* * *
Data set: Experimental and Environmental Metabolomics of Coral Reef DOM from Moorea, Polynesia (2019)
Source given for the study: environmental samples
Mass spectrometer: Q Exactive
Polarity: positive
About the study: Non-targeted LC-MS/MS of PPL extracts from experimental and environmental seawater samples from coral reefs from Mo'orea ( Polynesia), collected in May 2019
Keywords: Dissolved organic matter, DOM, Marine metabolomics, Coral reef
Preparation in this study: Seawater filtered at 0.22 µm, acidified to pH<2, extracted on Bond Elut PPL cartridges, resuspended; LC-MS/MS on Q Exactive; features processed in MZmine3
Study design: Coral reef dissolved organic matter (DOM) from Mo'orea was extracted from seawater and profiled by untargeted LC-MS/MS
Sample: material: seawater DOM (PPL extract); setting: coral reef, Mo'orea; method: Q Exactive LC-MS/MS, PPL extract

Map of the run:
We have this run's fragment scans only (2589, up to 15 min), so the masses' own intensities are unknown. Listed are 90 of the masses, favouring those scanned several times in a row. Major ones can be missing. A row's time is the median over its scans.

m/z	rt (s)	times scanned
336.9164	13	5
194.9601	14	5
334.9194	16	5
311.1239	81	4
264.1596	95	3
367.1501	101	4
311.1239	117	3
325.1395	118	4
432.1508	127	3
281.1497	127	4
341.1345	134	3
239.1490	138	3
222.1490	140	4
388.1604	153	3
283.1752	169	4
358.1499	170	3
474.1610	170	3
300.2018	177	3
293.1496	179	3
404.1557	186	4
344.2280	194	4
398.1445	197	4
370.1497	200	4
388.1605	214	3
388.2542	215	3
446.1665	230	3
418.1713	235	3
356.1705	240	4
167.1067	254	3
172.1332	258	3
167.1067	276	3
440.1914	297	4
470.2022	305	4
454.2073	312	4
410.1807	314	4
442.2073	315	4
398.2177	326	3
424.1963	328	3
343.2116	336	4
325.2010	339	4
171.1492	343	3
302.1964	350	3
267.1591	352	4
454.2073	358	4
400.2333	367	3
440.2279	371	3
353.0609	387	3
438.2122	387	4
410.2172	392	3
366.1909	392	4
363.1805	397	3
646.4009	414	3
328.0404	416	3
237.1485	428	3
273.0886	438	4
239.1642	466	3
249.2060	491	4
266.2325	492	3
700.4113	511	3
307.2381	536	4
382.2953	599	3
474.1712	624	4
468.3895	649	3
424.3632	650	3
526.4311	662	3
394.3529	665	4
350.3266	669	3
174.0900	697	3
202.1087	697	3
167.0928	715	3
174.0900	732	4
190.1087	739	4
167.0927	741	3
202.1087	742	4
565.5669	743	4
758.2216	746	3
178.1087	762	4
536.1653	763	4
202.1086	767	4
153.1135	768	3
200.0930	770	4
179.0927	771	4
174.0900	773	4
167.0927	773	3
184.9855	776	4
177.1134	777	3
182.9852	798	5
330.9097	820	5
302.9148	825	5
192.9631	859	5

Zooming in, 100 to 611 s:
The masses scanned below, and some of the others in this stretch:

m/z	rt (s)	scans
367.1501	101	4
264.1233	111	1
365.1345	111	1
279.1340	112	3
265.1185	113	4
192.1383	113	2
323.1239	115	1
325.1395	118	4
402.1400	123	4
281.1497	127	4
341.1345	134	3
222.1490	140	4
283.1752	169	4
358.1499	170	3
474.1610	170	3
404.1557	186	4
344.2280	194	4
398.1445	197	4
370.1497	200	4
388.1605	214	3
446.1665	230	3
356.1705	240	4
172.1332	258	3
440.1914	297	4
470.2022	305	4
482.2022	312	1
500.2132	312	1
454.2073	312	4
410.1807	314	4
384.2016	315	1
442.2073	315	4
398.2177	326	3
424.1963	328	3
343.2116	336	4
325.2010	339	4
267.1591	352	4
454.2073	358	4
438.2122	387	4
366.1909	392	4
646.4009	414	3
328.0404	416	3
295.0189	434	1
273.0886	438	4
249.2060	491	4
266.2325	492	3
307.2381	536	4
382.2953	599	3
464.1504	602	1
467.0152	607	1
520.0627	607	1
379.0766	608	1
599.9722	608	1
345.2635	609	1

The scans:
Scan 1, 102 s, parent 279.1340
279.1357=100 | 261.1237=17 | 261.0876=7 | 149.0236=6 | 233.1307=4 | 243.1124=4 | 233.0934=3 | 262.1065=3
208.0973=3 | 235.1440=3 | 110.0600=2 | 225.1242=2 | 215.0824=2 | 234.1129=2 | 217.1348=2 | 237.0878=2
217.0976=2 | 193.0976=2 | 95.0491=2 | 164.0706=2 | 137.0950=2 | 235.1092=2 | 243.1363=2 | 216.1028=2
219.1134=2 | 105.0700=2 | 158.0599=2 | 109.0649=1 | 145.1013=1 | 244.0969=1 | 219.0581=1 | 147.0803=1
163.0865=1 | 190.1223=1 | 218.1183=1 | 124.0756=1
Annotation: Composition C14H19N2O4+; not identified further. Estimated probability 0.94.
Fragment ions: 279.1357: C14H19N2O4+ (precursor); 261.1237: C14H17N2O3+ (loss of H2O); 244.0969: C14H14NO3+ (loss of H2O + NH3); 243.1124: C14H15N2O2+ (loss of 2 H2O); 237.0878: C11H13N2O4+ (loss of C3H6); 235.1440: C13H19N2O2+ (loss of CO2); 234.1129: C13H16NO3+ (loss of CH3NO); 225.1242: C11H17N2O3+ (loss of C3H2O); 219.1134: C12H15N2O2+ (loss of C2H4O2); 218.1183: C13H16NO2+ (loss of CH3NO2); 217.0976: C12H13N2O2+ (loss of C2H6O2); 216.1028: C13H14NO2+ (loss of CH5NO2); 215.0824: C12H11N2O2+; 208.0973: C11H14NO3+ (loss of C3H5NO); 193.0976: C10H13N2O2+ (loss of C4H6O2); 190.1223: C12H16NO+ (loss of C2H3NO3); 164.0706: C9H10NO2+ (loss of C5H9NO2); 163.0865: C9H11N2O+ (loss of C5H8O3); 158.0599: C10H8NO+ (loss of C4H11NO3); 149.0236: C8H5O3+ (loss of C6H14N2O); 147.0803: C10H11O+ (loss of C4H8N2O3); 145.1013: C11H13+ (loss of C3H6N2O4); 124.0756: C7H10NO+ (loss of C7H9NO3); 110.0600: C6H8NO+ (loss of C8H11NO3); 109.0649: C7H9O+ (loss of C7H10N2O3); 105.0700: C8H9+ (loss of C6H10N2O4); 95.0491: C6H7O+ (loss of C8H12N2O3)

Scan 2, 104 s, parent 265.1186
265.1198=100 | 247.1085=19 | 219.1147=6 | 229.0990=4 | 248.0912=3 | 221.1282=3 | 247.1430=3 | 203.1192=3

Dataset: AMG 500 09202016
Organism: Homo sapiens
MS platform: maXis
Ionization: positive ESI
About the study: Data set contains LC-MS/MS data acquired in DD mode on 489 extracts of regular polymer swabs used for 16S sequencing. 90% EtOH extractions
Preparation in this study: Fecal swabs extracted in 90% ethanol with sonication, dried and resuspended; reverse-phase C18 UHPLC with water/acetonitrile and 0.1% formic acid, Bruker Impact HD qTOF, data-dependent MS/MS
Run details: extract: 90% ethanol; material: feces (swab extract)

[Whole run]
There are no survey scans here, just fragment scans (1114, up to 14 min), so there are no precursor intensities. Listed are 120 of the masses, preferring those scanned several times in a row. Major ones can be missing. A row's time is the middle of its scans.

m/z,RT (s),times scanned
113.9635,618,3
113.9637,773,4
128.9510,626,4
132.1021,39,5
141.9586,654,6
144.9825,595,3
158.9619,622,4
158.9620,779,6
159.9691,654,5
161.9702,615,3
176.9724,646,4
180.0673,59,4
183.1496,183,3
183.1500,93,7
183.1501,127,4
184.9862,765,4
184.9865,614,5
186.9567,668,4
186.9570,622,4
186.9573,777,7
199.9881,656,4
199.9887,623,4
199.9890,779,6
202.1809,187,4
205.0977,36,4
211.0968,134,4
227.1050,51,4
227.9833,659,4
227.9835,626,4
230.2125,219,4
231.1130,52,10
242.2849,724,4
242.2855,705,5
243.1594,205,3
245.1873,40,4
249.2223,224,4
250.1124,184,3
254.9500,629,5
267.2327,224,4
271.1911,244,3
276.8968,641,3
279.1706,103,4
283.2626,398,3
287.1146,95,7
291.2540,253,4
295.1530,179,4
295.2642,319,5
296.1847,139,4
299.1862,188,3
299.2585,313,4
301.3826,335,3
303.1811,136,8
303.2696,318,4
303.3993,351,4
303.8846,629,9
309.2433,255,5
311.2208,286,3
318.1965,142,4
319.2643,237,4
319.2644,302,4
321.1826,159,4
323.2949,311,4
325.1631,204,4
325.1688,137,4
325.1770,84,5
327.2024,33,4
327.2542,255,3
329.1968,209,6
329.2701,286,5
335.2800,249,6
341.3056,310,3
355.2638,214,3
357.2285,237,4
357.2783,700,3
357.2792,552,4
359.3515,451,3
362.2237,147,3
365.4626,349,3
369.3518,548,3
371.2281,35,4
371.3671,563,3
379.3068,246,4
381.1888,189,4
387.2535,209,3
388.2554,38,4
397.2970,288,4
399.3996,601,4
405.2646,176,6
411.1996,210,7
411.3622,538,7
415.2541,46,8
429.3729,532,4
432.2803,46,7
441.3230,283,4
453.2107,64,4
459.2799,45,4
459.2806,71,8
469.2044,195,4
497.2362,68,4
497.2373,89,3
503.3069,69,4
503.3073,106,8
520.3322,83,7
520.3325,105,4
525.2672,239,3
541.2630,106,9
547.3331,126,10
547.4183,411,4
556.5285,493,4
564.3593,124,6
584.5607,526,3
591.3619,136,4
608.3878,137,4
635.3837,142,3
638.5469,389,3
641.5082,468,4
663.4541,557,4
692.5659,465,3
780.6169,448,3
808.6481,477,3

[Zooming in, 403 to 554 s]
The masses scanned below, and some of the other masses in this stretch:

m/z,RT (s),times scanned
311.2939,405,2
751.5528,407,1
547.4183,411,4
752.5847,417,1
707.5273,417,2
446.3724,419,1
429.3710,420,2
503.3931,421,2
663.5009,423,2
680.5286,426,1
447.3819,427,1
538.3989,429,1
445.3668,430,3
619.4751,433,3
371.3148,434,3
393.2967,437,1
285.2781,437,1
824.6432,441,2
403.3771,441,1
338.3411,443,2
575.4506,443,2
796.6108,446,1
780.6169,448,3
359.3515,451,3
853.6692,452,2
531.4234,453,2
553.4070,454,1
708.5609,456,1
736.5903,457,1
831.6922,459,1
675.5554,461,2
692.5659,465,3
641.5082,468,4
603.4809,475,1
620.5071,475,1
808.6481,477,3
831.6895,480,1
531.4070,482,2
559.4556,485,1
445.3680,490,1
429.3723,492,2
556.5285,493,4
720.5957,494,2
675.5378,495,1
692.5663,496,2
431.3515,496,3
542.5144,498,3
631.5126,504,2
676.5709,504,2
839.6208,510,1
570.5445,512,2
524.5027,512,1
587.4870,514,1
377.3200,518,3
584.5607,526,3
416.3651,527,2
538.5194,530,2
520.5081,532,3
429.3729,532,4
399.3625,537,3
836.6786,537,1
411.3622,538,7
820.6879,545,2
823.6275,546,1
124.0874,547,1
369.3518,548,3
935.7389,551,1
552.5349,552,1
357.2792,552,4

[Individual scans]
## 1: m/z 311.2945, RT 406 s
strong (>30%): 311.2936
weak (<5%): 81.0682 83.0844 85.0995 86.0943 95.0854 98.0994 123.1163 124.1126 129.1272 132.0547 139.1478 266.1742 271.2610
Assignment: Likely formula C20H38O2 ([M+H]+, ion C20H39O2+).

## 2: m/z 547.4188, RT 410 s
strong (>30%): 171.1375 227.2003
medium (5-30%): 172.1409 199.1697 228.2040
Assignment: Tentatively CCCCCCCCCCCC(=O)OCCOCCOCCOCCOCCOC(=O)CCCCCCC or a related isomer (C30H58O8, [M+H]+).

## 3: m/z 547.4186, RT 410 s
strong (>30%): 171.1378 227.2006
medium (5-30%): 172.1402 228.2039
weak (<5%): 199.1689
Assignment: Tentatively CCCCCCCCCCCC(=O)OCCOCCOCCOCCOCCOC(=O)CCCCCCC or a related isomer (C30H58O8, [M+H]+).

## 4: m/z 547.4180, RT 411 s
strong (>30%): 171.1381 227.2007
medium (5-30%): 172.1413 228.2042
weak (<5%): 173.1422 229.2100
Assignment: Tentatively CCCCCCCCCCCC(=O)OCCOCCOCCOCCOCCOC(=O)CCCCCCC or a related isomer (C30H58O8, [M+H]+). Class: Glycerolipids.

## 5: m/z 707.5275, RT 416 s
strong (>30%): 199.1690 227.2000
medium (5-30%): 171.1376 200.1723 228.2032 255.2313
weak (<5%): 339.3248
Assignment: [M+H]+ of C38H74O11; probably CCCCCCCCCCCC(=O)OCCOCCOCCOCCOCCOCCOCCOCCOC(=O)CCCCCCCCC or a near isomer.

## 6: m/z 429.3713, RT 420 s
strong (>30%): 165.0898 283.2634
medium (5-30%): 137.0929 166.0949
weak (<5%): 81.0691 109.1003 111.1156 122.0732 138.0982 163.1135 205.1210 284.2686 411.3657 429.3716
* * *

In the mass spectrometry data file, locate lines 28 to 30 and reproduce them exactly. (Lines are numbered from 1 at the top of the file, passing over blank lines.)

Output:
358.1499	170	3
474.1610	170	3
300.2018	177	3